“We constantly urge our artists to research and look at outside sources. Many of them don’t want to learn beyond the 1980s art movements, as they deem the English too complicated.”

In an attempt to try and address this critical thinking void, Udagedara and Thenuwara recently published a textbook in Sinhala covering significant art historical movements and contemporary theorists – from Michel Foucault to Jacques Lacan.

Through their work at the Art History Department in the university, the lecturers hope to generate a new wave of critics, curators and art historians who reflect upon the local scene more regularly.

Weerasinghe agrees that the development of critique and self-reflection is key to the development of art in the country. “The main problem with the Sri Lankan art scene is that artists are not willing to be self-critical.”

In a bid to rectify this, Weerasinghe himself is proposing to encourage and nurture critique in his proposed expansion for Theertha, which will be a space that incorporates a comprehensive library, regular talks, programmes and educational initiatives in collaboration with government schools.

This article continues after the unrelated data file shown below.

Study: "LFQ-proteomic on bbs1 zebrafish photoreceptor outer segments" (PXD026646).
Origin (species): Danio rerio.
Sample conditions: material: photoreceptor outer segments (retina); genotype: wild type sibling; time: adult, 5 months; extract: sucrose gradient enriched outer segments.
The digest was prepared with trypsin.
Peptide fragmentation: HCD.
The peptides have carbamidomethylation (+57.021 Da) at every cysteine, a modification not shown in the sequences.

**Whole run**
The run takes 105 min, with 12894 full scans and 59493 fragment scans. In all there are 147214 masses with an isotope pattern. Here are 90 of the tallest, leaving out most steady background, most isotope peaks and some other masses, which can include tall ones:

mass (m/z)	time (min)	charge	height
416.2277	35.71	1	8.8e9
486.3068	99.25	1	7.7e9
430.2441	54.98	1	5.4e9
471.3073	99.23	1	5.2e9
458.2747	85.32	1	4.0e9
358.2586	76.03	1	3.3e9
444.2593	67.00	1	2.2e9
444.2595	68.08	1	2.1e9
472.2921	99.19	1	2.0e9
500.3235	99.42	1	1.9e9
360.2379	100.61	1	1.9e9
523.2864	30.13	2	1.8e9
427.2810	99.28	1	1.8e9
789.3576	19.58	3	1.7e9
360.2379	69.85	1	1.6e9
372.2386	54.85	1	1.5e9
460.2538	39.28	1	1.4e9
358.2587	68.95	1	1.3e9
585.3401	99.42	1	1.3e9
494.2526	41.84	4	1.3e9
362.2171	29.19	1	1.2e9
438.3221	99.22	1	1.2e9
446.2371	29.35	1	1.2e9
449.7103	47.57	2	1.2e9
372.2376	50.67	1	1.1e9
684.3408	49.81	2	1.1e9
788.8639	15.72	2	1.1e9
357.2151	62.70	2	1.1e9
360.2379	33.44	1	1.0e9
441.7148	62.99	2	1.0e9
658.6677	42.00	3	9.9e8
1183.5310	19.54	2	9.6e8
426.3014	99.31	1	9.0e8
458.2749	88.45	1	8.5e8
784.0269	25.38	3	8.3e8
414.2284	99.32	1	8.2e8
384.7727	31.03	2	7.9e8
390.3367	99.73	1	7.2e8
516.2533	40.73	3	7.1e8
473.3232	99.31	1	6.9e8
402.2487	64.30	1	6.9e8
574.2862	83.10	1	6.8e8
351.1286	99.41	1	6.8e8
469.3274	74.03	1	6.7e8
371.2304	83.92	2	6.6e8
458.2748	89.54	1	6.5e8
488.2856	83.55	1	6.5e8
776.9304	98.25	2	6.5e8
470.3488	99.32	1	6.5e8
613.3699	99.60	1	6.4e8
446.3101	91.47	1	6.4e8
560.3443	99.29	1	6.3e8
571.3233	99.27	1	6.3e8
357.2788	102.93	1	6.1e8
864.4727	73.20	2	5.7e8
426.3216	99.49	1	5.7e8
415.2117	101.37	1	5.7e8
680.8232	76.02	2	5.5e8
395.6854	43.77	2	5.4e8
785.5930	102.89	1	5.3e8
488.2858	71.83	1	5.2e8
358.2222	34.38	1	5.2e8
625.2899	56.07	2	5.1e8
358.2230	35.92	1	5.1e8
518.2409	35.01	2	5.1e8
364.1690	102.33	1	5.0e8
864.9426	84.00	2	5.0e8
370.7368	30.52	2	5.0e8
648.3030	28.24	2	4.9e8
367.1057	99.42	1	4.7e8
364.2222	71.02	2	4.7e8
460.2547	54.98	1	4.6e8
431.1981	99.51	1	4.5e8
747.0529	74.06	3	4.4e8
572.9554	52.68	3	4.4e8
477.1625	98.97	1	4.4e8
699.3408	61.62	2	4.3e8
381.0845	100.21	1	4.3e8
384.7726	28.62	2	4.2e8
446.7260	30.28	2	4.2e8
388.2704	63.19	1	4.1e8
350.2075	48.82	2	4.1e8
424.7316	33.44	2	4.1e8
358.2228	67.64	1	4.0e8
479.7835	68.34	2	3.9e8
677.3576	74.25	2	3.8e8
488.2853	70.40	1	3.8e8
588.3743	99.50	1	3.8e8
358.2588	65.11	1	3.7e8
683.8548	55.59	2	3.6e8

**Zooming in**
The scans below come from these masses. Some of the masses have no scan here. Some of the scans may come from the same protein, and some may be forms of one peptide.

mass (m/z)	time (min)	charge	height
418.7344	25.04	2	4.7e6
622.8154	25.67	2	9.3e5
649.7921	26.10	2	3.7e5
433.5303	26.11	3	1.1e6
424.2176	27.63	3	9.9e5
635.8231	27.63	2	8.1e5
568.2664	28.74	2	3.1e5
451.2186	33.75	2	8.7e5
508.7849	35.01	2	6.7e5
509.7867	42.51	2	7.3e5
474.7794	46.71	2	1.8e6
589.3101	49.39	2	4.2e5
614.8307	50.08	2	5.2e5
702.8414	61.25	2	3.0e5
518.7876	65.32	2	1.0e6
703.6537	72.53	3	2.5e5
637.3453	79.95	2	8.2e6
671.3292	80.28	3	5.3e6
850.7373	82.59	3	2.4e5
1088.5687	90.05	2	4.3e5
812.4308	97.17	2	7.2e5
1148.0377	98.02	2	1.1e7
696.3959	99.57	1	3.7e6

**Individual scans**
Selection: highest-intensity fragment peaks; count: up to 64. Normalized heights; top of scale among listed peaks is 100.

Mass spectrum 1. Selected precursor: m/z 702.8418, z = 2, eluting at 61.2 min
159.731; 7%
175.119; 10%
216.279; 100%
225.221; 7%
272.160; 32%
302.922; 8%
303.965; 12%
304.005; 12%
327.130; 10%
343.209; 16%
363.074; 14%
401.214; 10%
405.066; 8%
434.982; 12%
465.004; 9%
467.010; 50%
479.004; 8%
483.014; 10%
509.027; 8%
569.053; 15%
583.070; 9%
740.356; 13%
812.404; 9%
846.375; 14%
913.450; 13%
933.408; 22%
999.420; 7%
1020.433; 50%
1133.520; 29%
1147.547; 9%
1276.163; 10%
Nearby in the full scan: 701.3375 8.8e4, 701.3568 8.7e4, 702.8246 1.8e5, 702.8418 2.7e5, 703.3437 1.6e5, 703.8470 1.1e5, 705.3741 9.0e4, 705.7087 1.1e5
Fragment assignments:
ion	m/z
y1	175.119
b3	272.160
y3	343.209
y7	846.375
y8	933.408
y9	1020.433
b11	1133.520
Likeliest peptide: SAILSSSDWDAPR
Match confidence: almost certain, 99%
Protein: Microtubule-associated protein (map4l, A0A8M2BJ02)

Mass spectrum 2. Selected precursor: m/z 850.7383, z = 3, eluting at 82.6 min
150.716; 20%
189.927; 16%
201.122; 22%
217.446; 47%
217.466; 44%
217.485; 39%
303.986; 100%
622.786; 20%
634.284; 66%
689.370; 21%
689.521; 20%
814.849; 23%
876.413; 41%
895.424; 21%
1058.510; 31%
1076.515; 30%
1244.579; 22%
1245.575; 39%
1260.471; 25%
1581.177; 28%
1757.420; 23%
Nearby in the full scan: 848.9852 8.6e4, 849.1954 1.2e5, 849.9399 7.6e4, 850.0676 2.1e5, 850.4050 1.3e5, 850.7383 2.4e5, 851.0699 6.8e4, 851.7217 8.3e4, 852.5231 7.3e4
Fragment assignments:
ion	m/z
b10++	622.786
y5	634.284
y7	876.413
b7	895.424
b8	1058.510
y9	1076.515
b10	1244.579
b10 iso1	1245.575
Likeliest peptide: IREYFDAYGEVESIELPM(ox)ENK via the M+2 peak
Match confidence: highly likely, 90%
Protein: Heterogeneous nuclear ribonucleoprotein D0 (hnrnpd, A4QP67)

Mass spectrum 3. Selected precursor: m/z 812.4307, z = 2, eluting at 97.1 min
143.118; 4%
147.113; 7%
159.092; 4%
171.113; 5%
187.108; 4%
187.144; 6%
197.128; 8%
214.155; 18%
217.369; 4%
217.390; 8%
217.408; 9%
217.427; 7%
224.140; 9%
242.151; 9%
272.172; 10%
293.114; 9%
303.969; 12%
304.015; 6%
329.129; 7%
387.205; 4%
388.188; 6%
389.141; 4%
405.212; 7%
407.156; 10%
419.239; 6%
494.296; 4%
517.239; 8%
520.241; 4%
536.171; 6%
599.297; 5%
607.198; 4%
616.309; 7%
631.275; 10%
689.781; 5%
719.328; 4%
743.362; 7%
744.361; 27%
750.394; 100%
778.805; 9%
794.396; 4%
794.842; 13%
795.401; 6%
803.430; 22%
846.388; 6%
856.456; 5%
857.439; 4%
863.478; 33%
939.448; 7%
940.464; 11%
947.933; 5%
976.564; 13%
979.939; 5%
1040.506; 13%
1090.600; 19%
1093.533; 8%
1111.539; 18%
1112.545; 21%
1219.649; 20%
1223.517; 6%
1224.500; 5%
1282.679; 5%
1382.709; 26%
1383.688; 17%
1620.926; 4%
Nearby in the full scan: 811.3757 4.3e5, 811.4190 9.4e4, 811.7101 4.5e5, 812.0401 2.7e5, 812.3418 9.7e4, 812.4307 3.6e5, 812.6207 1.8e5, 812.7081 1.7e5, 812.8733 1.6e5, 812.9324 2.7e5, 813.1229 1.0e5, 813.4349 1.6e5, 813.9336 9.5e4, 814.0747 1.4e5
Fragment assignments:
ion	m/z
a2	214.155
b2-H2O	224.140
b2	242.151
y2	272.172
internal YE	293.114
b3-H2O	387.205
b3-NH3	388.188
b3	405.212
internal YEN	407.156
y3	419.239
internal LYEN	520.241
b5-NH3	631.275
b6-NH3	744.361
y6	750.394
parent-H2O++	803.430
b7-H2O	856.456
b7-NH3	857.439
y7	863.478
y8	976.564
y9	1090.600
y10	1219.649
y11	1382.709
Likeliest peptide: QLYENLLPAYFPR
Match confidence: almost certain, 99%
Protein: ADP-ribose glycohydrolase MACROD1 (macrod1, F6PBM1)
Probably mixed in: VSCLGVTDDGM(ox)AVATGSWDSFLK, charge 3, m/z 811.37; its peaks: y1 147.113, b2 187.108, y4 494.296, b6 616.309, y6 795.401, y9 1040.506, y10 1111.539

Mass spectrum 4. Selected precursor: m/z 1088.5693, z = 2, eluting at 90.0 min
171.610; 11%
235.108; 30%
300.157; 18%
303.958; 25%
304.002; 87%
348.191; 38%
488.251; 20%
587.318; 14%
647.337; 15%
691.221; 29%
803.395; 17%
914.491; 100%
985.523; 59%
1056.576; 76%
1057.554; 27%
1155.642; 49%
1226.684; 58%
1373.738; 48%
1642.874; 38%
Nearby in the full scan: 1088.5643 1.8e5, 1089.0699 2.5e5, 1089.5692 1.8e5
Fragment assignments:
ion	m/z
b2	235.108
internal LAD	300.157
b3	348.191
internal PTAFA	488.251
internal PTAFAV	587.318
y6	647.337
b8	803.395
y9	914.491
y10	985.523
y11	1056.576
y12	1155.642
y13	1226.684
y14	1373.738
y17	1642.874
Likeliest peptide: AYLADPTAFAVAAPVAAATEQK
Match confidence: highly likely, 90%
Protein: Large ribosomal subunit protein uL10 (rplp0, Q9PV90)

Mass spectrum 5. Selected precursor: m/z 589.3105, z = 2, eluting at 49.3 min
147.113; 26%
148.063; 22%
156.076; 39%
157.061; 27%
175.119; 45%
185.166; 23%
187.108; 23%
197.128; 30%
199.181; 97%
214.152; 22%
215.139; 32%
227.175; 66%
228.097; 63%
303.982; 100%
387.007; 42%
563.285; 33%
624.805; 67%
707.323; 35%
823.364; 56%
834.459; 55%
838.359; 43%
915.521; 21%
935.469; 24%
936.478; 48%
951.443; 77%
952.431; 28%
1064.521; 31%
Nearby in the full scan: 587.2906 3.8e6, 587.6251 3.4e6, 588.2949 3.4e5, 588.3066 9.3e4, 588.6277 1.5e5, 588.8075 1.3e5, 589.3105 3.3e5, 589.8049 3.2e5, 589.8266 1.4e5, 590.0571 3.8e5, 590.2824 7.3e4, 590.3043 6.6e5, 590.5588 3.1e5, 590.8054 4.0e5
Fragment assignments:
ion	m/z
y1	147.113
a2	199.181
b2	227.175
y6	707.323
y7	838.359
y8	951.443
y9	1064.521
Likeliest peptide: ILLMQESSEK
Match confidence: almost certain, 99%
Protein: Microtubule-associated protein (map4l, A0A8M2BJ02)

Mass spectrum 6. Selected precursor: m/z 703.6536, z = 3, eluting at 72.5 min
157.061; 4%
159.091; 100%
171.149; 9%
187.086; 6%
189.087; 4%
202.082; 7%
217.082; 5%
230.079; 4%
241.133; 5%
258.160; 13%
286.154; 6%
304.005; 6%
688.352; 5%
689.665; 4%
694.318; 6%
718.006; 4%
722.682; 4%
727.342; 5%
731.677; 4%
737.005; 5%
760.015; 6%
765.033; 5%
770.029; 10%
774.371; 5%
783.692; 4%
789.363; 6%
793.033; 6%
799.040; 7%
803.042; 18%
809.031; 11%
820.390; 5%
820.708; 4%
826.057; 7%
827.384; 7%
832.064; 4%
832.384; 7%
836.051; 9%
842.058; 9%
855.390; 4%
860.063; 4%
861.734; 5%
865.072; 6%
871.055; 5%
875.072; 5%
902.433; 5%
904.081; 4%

However, this still doesn’t address the overarching issue of artists being tempted to capitalize on Colombo’s exponential growth.

“Tourism is booming, graduates are more likely to get interior design jobs, sell their work on the road-side, go into advertising or teach,” says Udagedara.

It seems that emerging and mid-career artists in Colombo are at a possible tipping point. Six years after the conflict and a year into the new socio-political condition, the city is fairly well-positioned to cultivate and foster its next generation of artists.

Nevertheless, only through healthy and regular critique, a greater variety of creative platforms and increased opportunities for post-educational mentoring, will we be able to hear more of Colombo’s poised and promising artistic voices break through – and begin to amplify.